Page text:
TBILISI, DFWatch – Outspoken activists and rights groups met in Tbilisi today and signed a petition called ‘It affects you too’, demanding that something is done to rein in Georgia’s new rules about party financing which they see as a threat to basic rights.
The rules are laid down in the law about political unions of citizens. At the end of 2011, parliament adopted a bill with amendments which caused an uproar among local and international experts and organizations.
More than 170 persons today signed a petition which says that the new law restricts civil activism, property rights, freedom of speech and political activity and hinders the country’s democratic development. People are also signing the petition online.
The new law sets a number of restrictions for political party financing, but applies the same rules also to all legal and individual persons who ‘are directly or somehow related to a political party’.
Experts and groups say this makes it in fact impossible for independent groups to receive financing from donors. It even means that receiving a present might be considered a bribe.
Local media and representatives of non-governmental organizations (NGOs) started a campaign to demand amendments to the new law. A new bill with this in mind has been prepared by the groups and will be initiated in parliament tomorrow.
The name of the campaign and the main slogan for the organizers and activities is ‘It affects you too’.
“The danger affects everyone and so this slogan, which is the name of the campaign ‘It affects you too’ is a very real slogan. It may be enforced. The whole legislation can be enforced against representatives of the media, as well as against some media organization and also against other organization or individual person,” Ia Antadze, journalist at Radio Liberty Georgia, tells DF Watch.
The groups behind this initiative had invited foreign diplomats today to explain to them how the new rules threaten basic rights. The organizations include Georgian Young Lawyers Association (GYLA), International Society for Fair Elections and Democracy (ISFED) and Transparency International (TI) Georgia.
They explained the problem by way of several examples, to make it clear what dangers the law entails.
If a person works at some organization, they said, and some representative of the organization expresses some negative or positive political opinion, than the organization will no longer receive financing.
Or maybe a family member of some person lives abroad and is a foreign citizen.
“The Chamber of Control considered that you are connected to some political party or politically active person, you won’t be allowed to receive material help from your family member, who is a foreign citizen.”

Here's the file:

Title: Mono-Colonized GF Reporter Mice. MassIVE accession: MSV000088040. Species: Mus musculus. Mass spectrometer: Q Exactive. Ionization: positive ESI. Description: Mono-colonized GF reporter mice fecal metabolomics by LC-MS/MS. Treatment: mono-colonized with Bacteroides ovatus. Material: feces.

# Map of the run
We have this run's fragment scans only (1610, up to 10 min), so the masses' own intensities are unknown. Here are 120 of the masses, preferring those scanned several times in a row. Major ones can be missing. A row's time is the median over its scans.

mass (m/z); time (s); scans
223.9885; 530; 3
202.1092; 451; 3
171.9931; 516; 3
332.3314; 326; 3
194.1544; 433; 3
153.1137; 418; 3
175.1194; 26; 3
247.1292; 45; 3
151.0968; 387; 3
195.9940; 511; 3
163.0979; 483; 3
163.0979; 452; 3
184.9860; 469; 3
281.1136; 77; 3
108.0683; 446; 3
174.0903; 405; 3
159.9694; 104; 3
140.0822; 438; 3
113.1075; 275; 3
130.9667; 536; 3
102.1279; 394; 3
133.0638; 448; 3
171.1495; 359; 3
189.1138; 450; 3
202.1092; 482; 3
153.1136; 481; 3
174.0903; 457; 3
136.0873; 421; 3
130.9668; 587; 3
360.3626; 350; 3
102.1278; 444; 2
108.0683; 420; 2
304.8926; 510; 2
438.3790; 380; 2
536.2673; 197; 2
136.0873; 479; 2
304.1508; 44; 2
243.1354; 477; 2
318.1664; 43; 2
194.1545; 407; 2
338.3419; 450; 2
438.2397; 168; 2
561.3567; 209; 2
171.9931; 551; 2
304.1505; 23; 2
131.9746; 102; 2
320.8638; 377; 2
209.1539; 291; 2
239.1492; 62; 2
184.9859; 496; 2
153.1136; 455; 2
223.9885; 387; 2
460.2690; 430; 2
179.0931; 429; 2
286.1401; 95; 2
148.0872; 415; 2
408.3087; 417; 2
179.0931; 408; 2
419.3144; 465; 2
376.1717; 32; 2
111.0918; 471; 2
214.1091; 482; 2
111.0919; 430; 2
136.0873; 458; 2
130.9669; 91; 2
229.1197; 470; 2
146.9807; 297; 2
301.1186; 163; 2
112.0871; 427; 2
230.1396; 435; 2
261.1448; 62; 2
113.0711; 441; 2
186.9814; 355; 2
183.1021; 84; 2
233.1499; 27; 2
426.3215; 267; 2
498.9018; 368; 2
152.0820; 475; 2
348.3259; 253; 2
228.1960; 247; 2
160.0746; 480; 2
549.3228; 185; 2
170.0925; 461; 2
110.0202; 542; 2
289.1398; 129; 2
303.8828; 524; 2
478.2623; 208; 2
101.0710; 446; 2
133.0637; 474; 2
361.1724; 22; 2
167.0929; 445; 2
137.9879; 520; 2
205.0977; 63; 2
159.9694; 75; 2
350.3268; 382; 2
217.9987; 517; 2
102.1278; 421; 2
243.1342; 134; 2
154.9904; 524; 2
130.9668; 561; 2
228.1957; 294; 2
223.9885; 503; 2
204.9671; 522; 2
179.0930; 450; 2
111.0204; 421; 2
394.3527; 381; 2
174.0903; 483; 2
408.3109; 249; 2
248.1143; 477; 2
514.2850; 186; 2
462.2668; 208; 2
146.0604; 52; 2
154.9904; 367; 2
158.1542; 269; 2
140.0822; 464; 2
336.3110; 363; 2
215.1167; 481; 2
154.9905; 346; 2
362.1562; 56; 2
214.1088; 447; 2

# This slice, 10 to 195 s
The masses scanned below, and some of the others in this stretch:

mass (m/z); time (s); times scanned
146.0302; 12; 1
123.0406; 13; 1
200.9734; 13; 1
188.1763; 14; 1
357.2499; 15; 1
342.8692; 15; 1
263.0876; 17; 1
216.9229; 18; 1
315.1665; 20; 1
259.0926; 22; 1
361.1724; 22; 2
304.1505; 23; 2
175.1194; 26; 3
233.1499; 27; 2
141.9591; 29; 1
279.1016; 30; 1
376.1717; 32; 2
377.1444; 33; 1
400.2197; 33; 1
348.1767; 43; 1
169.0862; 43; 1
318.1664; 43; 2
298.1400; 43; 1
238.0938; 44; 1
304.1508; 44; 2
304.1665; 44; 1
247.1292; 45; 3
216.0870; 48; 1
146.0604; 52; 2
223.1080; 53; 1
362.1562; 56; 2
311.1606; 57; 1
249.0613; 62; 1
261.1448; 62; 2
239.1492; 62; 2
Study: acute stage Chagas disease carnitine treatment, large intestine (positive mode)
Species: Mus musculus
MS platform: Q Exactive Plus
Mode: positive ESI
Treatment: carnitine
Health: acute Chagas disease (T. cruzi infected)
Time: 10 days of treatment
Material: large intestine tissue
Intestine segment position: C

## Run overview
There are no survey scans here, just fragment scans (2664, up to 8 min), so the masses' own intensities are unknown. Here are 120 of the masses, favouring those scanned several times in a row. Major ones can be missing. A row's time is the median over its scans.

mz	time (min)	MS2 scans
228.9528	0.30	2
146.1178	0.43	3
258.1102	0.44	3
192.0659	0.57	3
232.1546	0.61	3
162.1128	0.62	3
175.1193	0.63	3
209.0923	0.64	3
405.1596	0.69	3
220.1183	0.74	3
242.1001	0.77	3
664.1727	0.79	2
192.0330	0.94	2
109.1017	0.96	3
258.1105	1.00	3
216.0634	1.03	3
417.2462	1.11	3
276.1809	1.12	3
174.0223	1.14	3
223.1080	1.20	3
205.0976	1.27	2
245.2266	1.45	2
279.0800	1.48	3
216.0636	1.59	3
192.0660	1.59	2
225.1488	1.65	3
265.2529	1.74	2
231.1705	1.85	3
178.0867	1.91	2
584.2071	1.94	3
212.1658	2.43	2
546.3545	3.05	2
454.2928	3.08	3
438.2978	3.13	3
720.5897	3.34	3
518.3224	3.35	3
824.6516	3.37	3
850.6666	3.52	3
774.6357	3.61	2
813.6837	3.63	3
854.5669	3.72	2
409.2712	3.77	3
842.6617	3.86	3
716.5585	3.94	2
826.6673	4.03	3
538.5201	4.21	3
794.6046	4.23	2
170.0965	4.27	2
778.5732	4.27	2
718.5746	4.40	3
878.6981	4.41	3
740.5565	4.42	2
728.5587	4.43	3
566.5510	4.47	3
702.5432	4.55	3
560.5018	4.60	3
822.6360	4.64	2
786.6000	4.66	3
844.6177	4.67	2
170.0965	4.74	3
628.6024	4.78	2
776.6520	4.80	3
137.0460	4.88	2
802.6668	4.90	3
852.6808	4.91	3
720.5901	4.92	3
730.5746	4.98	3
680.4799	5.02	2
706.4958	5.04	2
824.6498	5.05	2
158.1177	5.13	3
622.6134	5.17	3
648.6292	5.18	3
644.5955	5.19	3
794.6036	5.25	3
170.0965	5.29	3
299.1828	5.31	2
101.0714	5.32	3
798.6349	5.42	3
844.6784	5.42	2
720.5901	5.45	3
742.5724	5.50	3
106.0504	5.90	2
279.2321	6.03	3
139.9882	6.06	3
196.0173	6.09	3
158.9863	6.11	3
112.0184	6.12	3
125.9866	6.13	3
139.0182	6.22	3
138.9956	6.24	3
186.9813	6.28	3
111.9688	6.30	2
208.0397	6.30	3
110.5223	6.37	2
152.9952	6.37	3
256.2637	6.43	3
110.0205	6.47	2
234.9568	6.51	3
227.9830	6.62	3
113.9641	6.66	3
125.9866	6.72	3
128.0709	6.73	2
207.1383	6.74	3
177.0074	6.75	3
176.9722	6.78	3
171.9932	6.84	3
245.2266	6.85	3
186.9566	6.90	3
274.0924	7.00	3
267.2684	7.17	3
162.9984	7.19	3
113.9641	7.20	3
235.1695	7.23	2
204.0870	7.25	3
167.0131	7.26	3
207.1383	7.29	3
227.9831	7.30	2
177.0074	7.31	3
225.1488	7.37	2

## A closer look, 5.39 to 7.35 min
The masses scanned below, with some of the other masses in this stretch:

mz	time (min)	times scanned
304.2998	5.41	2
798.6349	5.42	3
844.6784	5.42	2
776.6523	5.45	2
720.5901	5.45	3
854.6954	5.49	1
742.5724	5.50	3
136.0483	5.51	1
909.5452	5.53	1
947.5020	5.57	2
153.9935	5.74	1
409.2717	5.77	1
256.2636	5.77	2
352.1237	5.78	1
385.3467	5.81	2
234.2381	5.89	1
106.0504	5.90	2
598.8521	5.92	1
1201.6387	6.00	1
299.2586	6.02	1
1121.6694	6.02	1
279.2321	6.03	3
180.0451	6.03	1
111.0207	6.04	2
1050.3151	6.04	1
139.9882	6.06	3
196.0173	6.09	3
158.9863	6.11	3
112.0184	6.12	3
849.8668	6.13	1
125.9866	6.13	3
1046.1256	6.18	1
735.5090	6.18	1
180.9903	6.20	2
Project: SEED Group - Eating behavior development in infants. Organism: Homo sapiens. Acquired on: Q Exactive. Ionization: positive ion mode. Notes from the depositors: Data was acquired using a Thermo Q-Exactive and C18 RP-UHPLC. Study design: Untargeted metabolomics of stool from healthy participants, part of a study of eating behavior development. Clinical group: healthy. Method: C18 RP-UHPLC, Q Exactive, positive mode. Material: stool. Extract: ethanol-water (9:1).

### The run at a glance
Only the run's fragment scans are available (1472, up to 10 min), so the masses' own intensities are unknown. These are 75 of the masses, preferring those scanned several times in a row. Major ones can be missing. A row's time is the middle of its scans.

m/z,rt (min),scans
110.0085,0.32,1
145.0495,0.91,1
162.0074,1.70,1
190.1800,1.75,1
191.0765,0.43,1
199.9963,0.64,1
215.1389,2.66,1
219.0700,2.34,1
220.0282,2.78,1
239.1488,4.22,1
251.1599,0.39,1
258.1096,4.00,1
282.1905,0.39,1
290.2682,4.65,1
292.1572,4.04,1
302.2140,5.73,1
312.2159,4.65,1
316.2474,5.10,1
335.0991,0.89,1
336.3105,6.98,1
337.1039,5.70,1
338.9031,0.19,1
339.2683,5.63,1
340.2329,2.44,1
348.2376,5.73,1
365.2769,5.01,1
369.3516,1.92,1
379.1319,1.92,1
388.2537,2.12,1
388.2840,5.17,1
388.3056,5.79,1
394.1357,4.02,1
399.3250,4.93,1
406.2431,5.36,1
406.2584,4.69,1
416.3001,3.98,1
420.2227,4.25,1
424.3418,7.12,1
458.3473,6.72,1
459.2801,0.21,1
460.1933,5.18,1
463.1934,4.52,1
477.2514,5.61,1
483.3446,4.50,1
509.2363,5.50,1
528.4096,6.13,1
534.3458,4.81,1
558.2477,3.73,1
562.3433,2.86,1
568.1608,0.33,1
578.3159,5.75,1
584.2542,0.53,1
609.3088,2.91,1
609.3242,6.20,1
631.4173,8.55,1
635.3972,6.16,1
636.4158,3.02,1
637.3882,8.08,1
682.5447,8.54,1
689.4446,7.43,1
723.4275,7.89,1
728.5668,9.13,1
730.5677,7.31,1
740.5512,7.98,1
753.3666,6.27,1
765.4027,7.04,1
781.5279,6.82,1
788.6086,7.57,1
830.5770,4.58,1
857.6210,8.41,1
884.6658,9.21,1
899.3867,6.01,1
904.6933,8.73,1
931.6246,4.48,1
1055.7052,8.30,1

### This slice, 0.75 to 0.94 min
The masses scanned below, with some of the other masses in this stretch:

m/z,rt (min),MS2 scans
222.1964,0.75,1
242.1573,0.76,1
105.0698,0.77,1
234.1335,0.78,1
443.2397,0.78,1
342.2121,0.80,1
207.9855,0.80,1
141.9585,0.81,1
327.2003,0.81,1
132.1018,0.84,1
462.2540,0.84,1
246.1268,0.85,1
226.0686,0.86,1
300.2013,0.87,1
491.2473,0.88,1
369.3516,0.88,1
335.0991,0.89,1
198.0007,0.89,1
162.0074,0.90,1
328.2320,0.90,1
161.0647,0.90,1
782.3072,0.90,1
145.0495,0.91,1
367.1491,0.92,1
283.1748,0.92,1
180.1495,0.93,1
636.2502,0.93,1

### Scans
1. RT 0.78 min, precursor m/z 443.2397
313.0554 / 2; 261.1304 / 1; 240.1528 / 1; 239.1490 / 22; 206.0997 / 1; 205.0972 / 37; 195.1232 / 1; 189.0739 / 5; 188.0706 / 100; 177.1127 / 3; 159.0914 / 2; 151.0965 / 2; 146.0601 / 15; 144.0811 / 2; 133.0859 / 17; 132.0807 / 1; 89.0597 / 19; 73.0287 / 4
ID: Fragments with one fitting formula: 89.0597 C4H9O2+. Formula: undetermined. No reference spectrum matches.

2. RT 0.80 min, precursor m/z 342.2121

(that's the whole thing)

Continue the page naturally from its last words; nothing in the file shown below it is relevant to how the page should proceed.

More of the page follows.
Remittances, money sent back home from relatives abroad, constitutes a significant part of the economy in Georgia; around six per cent of gross domestic product.
The new law granted ‘undefined and non-constitutional authority’ to the Georgian Chamber of Control.
According to the Georgian Constitution, the Chamber of Control is only obliged to make the budget resource audit, but the new law now obliged the Chamber to control legal and individual persons’ income and expenses.
The biggest problem with the law is that it’s vague and therefore has the potential of being misused and applied arbitrarily or against certain political forces.
“We don’t know how it is really applying, who is affected by it and that means everybody could be affected,” Mathias Huter, Senior Analyst and Program Manager at TI Georgia tell DF Watch.
The aim of the campaign is to change the law adopted in December and which is directly related to the election environment, Shorena Shaverdashvili, editor of Liberali Magazine says.
“It restricts and puts into unequal conditions not only political players, specific media organizations, NGOs, Banks, but it applies to each citizen and restricts the freedom of speech and political freedom of each of them,” she says.
Recently the United Nations Special Rapporteur Maina Kiai said the law amendments seemed motivated by a desire to control the political activities of a specific individual, rather than for objective and sustainable reasons.
“The Organic Law on Political Unions of Citizens, as amended, applies restrictions on every person in this country – and those “in business relations with them” -for the mere reason of holding political opinions. This violates the right to association, and is potentially threatening to watchdog NGOs and civil society organizations whose work could be deemed political,’ he says.
Meanwhile, the “It affects you too” campaign continues with other activities. It already has a Facebook fan page and soon a webpage will also be opened.
“It should be fixed, clarified so that we can regulate, we can have transparent party financing regulation but at the same time don’t make a threat to anybody who wants to be involved in civic and political activism,” Mathias Huter says.